Breast Reduction Surgery: 5 Things To Consider
Overly large breasts can be a source of emotional stress and physical strain, leading to a range of chronic conditions, including back and neck pain, skin irritation and rashes that won’t go away. They make it difficult to find clothes that fit and can be an obstacle to a more active, athletic lifestyle.
Often, these negatives can be overcome – or at least made tolerable – through a variety of solutions, including diet, sports bras and physical therapy. But for some women, the best answer is breast reduction surgery, also known as reduction mammaplasty.
Medical Reasons to Consider Breast Reduction Surgery
The most common driver for this popular surgery is the pain associated with large breasts. And in places like Florida, where it’s above 80 degrees for more than half the year, it’s difficult to keep the area underneath breasts clean and dry, which can lead to skin damage from severe chafing.
Among the reasons for the surgery:
- Weight of the breasts causes chronic back, neck and shoulder pain (from bra straps digging into the shoulders)
- Chronic rashes or skin irritation under the breasts
- Nerve pain
Psychological/Lifestyle Benefits of Breast Reduction Surgery
Some women can be embarrassed by the size of their breasts and uncomfortable if they draw unwanted attention. Large breasts also can make it difficult to exercise and live a healthy lifestyle. This is particularly true for women in their 30s, 40s and 50s who want to take part in running and other cardio activities.
Self-image also comes into play for women who are unhappy with how their breasts look. With heavier breasts, the nipples tend to point toward the floor. This is altered during breast reduction surgery. The nipple is repositioned when the breast is given a more aesthetic shape in proportion to your body’s frame.
What Happens During Breast Reduction Surgery?
The procedure is usually performed under general anesthesia at a hospital or in an outpatient surgical facility.
The most important part of the procedure takes place in the pre-operation room. There, the surgeon maps out the areas of your breasts that will removed, repositioning of the nipples and determining how the breast will be shaped. For some women, this surgery also represents an opportunity to have more symmetrical breasts – at least half of women have breasts that are not the same size.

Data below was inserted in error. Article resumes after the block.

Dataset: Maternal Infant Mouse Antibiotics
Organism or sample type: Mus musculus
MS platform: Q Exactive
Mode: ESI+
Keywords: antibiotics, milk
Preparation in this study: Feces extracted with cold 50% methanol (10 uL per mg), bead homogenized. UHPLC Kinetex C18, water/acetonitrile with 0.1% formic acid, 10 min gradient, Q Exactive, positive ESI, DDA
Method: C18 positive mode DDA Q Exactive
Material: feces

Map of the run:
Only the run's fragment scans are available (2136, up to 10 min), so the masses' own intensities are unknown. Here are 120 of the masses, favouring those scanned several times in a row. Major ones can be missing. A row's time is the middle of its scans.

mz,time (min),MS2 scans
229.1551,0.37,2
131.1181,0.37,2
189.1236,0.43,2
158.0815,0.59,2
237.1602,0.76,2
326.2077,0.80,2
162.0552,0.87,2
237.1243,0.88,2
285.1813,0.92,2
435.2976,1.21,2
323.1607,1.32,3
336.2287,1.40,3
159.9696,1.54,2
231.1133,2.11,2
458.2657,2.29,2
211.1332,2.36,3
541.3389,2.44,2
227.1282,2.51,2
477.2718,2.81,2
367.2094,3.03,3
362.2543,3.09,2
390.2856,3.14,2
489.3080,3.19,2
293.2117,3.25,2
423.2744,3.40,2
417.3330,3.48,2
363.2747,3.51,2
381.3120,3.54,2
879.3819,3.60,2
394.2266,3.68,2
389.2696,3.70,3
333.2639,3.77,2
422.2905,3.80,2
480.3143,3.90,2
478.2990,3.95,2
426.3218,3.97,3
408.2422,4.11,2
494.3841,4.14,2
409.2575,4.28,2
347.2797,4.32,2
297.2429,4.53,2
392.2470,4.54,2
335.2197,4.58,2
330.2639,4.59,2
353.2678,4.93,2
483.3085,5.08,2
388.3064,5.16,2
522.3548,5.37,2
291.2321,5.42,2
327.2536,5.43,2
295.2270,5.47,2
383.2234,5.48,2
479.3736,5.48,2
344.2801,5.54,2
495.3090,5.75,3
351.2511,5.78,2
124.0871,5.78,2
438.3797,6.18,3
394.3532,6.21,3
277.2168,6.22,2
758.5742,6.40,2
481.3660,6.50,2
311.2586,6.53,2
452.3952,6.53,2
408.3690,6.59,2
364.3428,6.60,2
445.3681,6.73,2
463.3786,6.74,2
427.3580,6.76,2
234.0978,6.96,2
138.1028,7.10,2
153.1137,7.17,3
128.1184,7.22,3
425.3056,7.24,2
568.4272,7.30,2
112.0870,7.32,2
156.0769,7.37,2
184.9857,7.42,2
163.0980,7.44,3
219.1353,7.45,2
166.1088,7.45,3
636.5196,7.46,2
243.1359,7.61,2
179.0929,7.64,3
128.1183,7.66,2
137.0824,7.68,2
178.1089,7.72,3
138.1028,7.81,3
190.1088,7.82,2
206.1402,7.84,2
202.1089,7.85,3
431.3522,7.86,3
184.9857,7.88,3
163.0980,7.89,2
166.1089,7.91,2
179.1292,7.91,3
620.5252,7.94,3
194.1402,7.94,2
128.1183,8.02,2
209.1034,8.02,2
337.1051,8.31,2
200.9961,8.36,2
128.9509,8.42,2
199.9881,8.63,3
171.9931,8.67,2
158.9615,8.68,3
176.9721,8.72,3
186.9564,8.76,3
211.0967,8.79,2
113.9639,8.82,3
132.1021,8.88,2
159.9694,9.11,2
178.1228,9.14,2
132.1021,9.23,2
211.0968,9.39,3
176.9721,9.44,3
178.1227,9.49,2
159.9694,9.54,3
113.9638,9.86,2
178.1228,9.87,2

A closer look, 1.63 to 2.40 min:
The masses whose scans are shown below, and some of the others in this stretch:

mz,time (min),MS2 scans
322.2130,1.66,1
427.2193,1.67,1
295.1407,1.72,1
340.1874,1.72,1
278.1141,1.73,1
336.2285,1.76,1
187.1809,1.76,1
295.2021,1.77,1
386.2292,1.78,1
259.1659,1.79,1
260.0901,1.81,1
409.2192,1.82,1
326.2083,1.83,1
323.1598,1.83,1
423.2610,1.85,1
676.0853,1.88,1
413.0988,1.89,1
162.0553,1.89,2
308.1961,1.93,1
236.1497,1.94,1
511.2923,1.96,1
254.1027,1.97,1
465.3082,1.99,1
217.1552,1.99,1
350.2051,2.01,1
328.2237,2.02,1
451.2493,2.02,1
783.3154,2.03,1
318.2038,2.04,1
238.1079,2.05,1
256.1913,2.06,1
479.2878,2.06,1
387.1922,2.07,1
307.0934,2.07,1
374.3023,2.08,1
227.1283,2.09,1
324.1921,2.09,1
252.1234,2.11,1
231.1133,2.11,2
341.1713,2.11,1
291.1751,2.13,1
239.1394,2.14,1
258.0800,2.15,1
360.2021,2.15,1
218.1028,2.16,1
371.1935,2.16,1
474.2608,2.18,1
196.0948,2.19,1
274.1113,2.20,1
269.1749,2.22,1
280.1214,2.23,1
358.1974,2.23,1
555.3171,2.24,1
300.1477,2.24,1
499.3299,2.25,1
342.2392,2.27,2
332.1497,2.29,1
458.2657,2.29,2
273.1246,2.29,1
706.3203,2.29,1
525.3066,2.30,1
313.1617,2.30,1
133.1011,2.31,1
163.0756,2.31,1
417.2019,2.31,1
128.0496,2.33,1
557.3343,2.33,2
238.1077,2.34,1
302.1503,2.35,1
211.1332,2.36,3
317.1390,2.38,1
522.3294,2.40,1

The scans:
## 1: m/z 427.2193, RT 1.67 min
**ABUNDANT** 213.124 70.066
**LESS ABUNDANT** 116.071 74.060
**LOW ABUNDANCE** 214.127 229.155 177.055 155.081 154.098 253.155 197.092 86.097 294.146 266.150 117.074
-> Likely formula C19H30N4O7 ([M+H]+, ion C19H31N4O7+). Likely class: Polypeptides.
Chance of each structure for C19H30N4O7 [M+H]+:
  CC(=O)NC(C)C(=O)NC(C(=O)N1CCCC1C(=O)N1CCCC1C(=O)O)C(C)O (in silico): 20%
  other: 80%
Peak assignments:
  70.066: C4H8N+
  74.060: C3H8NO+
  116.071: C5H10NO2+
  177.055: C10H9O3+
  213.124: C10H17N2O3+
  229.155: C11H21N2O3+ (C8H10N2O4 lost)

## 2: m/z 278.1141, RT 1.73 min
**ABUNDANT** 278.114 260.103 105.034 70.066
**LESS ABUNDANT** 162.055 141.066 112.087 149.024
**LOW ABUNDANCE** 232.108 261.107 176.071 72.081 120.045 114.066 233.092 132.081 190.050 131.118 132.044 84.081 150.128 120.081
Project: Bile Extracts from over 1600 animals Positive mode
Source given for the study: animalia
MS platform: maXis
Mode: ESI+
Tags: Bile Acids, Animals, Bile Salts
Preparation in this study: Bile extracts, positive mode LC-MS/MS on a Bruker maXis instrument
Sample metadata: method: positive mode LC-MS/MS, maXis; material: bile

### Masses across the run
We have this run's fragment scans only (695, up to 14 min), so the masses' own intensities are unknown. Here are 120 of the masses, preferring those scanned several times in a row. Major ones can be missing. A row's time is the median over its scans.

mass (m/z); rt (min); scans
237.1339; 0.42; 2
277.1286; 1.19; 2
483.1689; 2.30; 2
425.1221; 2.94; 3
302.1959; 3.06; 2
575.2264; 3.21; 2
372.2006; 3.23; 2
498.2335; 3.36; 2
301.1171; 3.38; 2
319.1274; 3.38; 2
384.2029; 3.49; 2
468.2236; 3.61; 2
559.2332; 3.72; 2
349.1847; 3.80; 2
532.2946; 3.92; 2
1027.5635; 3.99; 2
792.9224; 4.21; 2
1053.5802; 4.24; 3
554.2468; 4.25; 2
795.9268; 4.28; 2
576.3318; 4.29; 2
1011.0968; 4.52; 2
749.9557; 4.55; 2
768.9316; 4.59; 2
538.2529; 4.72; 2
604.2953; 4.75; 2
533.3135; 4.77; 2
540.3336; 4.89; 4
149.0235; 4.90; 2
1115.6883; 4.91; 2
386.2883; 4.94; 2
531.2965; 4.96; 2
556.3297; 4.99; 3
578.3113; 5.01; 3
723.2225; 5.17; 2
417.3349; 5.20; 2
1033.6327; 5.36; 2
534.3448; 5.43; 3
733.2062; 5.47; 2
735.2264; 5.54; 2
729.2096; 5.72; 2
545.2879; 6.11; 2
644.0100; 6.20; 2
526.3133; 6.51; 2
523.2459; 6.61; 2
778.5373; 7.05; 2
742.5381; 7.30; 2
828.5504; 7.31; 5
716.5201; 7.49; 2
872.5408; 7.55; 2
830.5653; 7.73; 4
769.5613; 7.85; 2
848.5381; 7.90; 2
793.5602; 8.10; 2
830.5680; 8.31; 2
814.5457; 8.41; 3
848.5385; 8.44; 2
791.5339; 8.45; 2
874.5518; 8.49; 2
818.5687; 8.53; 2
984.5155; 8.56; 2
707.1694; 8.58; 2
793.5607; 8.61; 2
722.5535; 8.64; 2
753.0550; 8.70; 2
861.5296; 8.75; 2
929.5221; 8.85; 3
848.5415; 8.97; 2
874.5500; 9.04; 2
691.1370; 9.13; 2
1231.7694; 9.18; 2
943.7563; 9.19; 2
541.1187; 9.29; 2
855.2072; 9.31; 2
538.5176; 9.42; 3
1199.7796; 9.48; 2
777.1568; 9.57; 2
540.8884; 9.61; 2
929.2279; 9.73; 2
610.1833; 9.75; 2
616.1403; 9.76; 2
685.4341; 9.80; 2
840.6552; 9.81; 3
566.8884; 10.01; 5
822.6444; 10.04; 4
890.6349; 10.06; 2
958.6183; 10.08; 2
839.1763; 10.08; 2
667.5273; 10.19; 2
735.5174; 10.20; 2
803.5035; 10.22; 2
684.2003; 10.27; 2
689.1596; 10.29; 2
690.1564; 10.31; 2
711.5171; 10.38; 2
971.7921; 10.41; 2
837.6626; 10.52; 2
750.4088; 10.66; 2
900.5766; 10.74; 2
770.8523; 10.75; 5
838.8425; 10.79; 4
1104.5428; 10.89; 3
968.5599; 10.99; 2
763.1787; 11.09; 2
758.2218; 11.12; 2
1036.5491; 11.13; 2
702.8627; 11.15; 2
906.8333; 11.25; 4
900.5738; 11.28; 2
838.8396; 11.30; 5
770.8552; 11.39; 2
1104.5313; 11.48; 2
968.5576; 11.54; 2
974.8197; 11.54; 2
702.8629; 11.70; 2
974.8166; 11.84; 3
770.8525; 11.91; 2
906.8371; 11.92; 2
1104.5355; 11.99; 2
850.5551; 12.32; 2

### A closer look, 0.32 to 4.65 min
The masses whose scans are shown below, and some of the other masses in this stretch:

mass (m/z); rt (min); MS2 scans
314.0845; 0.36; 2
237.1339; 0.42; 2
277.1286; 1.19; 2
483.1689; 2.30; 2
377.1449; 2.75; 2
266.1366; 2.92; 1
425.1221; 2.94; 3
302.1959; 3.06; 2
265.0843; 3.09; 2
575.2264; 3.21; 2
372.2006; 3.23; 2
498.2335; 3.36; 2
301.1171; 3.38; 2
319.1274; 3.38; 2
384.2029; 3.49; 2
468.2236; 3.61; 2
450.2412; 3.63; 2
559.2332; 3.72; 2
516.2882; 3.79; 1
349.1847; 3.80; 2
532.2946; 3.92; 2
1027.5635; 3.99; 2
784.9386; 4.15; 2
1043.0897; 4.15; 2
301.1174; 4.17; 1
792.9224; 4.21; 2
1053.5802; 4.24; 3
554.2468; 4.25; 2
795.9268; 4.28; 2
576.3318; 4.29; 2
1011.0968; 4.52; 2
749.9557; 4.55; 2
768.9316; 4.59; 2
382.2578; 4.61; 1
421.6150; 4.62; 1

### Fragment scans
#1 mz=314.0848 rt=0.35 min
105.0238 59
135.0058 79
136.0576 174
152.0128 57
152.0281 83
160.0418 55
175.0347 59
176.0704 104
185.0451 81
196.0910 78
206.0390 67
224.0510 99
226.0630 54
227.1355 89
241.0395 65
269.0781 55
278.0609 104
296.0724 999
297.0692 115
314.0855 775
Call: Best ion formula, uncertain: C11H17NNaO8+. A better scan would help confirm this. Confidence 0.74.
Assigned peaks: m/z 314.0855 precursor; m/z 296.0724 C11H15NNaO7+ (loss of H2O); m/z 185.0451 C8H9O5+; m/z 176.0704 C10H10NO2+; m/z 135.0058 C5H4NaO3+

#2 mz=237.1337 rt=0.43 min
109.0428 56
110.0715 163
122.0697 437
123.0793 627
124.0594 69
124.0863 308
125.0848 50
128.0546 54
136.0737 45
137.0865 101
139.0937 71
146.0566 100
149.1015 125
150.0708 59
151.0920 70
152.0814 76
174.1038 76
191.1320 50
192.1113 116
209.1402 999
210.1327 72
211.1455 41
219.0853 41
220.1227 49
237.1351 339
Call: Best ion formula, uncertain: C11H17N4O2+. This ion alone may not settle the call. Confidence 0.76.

The reduction and reshaping can be accomplished through several techniques, including:
- Liposuction: This is the least invasive option and leaves the least amount of scarring. However, this treatment is best for slight and moderate reductions. The best candidates are those with good skin elasticity and little or no sagging to correct.
- Vertical breast reduction: This is best if you need moderate reduction and have more noticeable sagging. This procedure uses two incisions – one around the edge of the areola and the other running from the bottom of the areola to the crease beneath the breast.
- Inverted-T breast reduction: This is best for more significant reductions and sagging. It uses three incisions – one around the edge of the areola, one from the areola to breast crease and the third along the breast crease.
After Breast Reduction Surgery
Following the surgery, you’ll need to spend at least a week letting your body heal, with limited activity. Exercise should be avoided for the first two weeks. But after four weeks, you should be able to resume your normal routine.
To aid the healing process, patients initially wear special bas designed to keep pressure off the incisions. And if there was a significant amount of tissue removed, your surgeon may install a post-operative drain to keep fluids from building up. These are generally removed within a day of the surgery.
Scarring will be determined, in part, by the procedure used. But in most cases, the scars will fade significantly over time.
Is Breast Reduction Covered by Insurance?
Typically, insurers want to see that you’ve first tried nonsurgical alternatives, including weight loss, sports bras, chiropractors, physical therapists, dermatologists and massage therapists. If those fail, your doctor will make the case to your insurer, demonstrating the amount of tissue that would be removed and how you would benefit. Approvals are generally based on the insurer’s thresholds (liposuction is not covered), and whether the surgery is expected to make a significant improvement in a patient’s life.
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